I’d love to say that I’m not afraid of anything and when it comes to basic fears, I’m not. I’m not afraid of spiders or snakes or bugs. I don’t jump scare easy either. Most of my fears are deeper. My fears are usually based in what could or could not happen in the future and the unknown. Not knowing what may happen scares me the most. All the possible outcomes of a situation can become very overwhelming for me. Anxiety is not on my list of conditions, but like everyone else sometimes I do get anxious about the future. The depression can make my brain think of all the worst possible scenarios which can undoubtedly scare me to the point of inactivity. It can literally become paralyzing if it gets bad enough.
The worst part of the scary depression thoughts is how unrealistic they can be, yet I believe they are real. Years ago, when I was as low as I’ve ever been, I would have thoughts that my own family and friends were against me. Once a best friend of mine text me out of the blue to see if I wanted to grab lunch that day. Immediately my brain told me that she and Eric were conspiring against me. Their plan was to get me out of the house and then kill me. It was absolutely absurd, but my mind would not let go of this idea. I still went to lunch with her despite the fear I felt. (I lived – just in case you were wondering, and I quit watching so much Investigative Discovery Channel after that.) Part of me knew it was an irrational fear, but still, it was very hard to bury that fear and keep going.
That’s where courage comes in. Courage is being afraid and doing whatever it is anyway. Never let anyone tell you that courage is the lack of fear. Courage is the best that can come from fear. Doing it anyway. Facing the fear instead of letting it control you. Whether it be a bug or a bungee jump – if you just do it, it can be extremely gratifying. I’m not talking about phobias here – just general fear. Phobias are a whole different can of worms.
My absolute worst fear is waking up one morning to find Ryland dead or worse gone. I would love to think that this fear is unfounded and has no merit whatsoever, but, unfortunately, for parents of special needs children it happens. I personally know of a few parents who have lost their babies in the night – either from choking or related to their conditions. There are many nights I will wake up and just go check on him to make sure he is still breathing. When he’s sick and sleeps a lot, I will literally poke him to make him move. One night his cries woke me – it didn’t sound like a normal cry and he doesn’t cry anyway so it was alarming. I went into his room and he had somehow contorted himself into the slats of his bed with his mattress on top of him. He was folded in half and unable to breathe properly. I nearly had a heart attack right then and there! It took several minutes to pry him out. He has never tried that again – thankfully.
As for Ryland just being gone – he’s done that too. One summer night our air conditioner went out and we had opened all the windows in the house. We had only cracked Ry’s window for fear of him escaping, even though it was a 10-foot drop to the ground from the window sill. The fear was founded. About 12:30am we were awoken by pounding on our walls and front door. It was our neighbors across the street. Thank God they were up and happened to go outside! They found Ry roaming around in their yard butt naked! Yes – he had opened his window the rest of the way, pushed through the screen and dropped himself to the ground. What on earth had ever possessed him to do such a thing, we will never know. Another one of those times we really wish he could talk to explain himself. So, my fear of him being gone one morning is not in the realm of fantasy.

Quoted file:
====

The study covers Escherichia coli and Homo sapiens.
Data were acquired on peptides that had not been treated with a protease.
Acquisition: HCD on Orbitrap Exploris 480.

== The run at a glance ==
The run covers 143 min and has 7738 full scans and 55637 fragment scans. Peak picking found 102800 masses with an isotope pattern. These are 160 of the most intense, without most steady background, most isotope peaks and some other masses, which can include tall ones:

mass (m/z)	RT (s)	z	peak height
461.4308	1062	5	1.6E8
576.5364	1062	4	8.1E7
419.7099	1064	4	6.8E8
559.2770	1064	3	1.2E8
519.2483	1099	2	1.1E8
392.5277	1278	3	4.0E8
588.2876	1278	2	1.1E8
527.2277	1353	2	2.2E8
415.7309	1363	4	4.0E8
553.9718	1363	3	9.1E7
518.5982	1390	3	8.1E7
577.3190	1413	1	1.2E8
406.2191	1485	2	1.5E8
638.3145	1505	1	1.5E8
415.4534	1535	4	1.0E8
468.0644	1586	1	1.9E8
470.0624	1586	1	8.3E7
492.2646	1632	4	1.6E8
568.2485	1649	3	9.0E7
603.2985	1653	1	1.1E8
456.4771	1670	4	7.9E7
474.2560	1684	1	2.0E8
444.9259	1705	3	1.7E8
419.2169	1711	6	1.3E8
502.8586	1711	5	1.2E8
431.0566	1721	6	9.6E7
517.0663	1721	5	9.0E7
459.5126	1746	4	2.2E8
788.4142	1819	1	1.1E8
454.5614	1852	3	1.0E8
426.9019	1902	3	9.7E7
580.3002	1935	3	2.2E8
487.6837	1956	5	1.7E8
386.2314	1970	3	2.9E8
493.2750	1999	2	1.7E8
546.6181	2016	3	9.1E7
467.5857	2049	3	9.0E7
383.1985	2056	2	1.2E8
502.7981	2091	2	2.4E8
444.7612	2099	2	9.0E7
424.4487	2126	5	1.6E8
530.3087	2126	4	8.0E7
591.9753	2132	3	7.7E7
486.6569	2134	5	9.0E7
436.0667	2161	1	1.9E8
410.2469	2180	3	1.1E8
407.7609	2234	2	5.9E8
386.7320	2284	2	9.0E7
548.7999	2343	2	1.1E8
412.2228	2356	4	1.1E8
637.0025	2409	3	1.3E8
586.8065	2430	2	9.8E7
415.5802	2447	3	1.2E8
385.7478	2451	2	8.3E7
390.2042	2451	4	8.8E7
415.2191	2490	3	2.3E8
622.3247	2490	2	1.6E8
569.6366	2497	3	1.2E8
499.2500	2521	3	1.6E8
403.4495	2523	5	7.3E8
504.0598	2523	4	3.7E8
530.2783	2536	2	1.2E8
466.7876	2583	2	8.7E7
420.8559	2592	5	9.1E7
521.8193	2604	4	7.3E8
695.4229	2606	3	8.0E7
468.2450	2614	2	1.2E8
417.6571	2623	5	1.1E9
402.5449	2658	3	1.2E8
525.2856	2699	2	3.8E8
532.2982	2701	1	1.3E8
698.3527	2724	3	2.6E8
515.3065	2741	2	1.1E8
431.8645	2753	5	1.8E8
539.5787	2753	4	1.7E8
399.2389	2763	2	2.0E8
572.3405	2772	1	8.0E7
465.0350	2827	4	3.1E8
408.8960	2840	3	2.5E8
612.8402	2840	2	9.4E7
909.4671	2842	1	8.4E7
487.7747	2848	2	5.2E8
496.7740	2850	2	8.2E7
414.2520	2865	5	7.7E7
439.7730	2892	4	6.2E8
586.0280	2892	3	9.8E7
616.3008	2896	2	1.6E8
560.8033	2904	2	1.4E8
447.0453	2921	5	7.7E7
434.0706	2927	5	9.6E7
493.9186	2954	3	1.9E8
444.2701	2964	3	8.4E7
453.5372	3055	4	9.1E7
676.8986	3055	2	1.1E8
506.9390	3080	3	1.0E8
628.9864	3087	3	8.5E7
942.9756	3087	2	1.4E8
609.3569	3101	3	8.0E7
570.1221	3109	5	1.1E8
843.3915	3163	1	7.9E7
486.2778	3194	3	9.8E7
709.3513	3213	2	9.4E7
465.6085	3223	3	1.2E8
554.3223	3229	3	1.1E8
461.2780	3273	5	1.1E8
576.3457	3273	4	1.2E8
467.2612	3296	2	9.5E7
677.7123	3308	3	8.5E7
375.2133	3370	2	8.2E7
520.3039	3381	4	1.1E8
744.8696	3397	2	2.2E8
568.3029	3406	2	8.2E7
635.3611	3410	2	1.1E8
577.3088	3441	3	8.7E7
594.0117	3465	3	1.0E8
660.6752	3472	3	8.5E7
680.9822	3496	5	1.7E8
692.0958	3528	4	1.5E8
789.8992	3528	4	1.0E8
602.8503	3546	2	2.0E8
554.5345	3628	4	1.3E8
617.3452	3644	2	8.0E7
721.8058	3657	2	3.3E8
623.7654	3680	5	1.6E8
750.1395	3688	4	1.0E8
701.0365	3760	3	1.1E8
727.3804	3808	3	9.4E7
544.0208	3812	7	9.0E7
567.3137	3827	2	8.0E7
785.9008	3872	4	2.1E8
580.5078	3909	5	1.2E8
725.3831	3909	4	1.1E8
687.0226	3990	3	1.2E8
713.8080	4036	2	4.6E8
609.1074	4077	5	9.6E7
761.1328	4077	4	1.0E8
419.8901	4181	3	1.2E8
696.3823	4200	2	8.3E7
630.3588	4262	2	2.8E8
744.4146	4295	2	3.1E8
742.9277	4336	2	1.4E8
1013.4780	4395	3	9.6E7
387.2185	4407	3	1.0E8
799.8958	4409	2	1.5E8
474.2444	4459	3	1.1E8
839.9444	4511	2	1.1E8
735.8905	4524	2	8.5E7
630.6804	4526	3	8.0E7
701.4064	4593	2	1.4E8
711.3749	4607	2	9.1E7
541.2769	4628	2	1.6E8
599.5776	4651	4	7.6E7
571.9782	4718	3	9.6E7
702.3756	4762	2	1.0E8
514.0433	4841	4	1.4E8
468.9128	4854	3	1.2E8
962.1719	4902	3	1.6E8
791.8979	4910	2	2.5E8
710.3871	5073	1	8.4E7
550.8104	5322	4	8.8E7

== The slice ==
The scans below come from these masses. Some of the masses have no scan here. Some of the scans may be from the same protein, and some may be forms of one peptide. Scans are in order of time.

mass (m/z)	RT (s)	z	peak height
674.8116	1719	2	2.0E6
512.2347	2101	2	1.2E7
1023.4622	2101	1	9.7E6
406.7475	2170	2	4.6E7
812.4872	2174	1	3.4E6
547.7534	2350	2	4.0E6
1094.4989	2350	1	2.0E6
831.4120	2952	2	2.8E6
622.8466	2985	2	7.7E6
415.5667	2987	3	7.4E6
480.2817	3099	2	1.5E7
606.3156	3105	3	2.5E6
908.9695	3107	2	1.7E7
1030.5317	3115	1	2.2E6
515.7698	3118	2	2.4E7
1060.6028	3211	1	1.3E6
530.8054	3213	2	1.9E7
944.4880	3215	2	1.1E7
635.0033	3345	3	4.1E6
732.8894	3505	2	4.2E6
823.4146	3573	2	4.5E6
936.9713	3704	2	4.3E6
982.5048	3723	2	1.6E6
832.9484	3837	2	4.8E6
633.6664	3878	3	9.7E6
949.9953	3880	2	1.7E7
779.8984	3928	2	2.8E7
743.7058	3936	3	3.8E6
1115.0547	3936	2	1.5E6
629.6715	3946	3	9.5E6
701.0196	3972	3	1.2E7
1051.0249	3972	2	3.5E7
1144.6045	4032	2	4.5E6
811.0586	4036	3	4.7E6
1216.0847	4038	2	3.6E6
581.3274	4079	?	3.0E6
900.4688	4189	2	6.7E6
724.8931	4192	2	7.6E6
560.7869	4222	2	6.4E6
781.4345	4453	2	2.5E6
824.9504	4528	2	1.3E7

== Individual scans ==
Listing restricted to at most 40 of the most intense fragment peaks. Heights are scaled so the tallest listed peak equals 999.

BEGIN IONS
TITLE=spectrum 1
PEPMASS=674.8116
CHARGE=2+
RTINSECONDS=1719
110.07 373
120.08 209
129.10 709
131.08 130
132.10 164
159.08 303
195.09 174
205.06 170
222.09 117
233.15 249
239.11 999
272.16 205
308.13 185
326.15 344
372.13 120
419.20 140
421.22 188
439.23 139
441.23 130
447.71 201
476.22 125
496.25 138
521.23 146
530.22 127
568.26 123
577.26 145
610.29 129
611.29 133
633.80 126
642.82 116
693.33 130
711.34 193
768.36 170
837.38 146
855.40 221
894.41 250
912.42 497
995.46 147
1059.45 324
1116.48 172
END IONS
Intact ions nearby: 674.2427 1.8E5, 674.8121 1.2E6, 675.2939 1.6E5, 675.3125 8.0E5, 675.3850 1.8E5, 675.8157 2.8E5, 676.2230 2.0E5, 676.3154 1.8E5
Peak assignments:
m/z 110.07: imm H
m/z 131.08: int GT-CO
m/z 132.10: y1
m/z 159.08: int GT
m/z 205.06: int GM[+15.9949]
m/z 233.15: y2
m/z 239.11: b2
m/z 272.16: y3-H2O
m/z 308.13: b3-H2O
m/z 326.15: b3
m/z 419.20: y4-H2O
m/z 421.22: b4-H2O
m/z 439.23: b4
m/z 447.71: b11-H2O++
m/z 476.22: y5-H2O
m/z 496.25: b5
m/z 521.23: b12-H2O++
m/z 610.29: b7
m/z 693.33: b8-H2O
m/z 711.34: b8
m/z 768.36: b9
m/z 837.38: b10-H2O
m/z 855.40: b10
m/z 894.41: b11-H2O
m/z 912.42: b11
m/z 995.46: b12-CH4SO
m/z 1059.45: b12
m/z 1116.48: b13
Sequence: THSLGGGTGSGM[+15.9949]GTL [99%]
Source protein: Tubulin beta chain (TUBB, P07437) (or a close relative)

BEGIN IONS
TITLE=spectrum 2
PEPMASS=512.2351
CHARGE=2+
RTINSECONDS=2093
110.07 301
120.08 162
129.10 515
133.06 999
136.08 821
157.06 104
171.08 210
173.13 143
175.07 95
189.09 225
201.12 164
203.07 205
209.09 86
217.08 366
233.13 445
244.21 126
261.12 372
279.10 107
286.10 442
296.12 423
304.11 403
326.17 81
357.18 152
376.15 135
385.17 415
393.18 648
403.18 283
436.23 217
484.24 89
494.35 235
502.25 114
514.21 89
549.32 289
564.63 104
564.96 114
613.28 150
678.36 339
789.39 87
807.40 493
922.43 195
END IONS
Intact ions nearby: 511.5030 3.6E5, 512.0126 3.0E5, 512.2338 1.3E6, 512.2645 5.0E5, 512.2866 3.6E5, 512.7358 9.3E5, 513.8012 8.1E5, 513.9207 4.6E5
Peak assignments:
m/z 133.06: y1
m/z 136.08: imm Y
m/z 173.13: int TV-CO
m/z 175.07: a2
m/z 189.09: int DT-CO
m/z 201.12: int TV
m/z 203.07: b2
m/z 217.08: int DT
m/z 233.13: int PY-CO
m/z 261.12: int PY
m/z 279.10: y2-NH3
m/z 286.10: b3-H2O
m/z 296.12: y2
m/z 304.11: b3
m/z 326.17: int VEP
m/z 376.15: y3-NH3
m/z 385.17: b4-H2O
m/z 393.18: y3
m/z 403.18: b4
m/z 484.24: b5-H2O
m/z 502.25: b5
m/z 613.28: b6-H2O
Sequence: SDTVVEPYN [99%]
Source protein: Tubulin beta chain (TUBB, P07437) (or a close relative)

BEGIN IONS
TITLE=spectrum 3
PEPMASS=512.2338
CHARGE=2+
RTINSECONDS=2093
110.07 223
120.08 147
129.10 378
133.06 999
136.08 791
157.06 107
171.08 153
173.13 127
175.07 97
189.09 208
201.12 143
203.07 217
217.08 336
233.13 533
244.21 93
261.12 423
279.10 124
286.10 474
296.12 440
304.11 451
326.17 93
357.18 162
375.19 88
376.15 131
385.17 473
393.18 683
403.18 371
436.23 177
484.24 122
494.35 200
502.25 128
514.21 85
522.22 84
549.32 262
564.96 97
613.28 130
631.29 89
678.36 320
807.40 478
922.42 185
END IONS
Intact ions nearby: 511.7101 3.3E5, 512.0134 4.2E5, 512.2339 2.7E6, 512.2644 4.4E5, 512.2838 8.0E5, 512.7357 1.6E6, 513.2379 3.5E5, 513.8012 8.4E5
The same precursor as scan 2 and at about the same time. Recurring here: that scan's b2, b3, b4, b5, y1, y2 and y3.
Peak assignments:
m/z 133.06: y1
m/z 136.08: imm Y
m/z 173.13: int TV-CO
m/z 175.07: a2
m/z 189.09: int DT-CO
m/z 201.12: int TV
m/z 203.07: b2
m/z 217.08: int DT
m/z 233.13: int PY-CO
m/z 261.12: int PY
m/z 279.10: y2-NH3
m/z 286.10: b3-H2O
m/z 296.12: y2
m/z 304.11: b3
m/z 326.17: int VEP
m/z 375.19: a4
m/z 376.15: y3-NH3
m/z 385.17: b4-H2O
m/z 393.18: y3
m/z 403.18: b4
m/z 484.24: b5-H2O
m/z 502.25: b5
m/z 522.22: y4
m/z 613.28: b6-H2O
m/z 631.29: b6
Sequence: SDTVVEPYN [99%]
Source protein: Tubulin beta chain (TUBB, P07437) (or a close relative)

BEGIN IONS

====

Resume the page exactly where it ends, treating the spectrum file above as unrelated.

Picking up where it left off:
Ry actually has disappeared before – a few of times. Usually because someone left a door open. Once I even had to call the police because we couldn’t find him. It was one of the worst days of my life. Three hours later an officer located him in our next-door neighbor’s house playing with knives. They had left their back door unlocked. Apparently, he loves to visit neighbors. As he’s gotten older, his need to wander has thankfully diminished, but there is always that chance. Only a month ago there was a young, autistic boy on the news who had gotten away from his father at the park and was found a week later dead. It happens, and it is terrifying to think about.
Faith is another way to fight fear. Having faith that everything will turn out as it is supposed to. I have a great amount of faith – in God and in the natural order of life. Everything happens for a reason. Having faith in the face of fear breeds courage. After everything we’ve been through so far as a family, there is no way I would have made it through without my faith. With all the unknowns we face, with all the changes and chaos that happen in our lives every day, my faith gives me peace through the darkest times.
Even this blog was a leap of faith. I was fearful to start it. Afraid of failure; afraid of success. Frightened that no one would ever read it; frightened that too many people would. It took me two years to actually take the plunge. Now that I have, I wish I hadn’t let the fear win for so long. I love sharing what I can with all of you in hopes that you can relate in some way or take some sort of lesson or bit of strength away from the stories.
Fear happens. It’s what we do with it that matters most. Will it control you or will you control it? Will you have the courage and faith to keep going no matter what? We aren’t perfect beings so sometimes the fear wins for much longer than it should, but that’s ok. As long as we push through in the end. Living in fear is not living.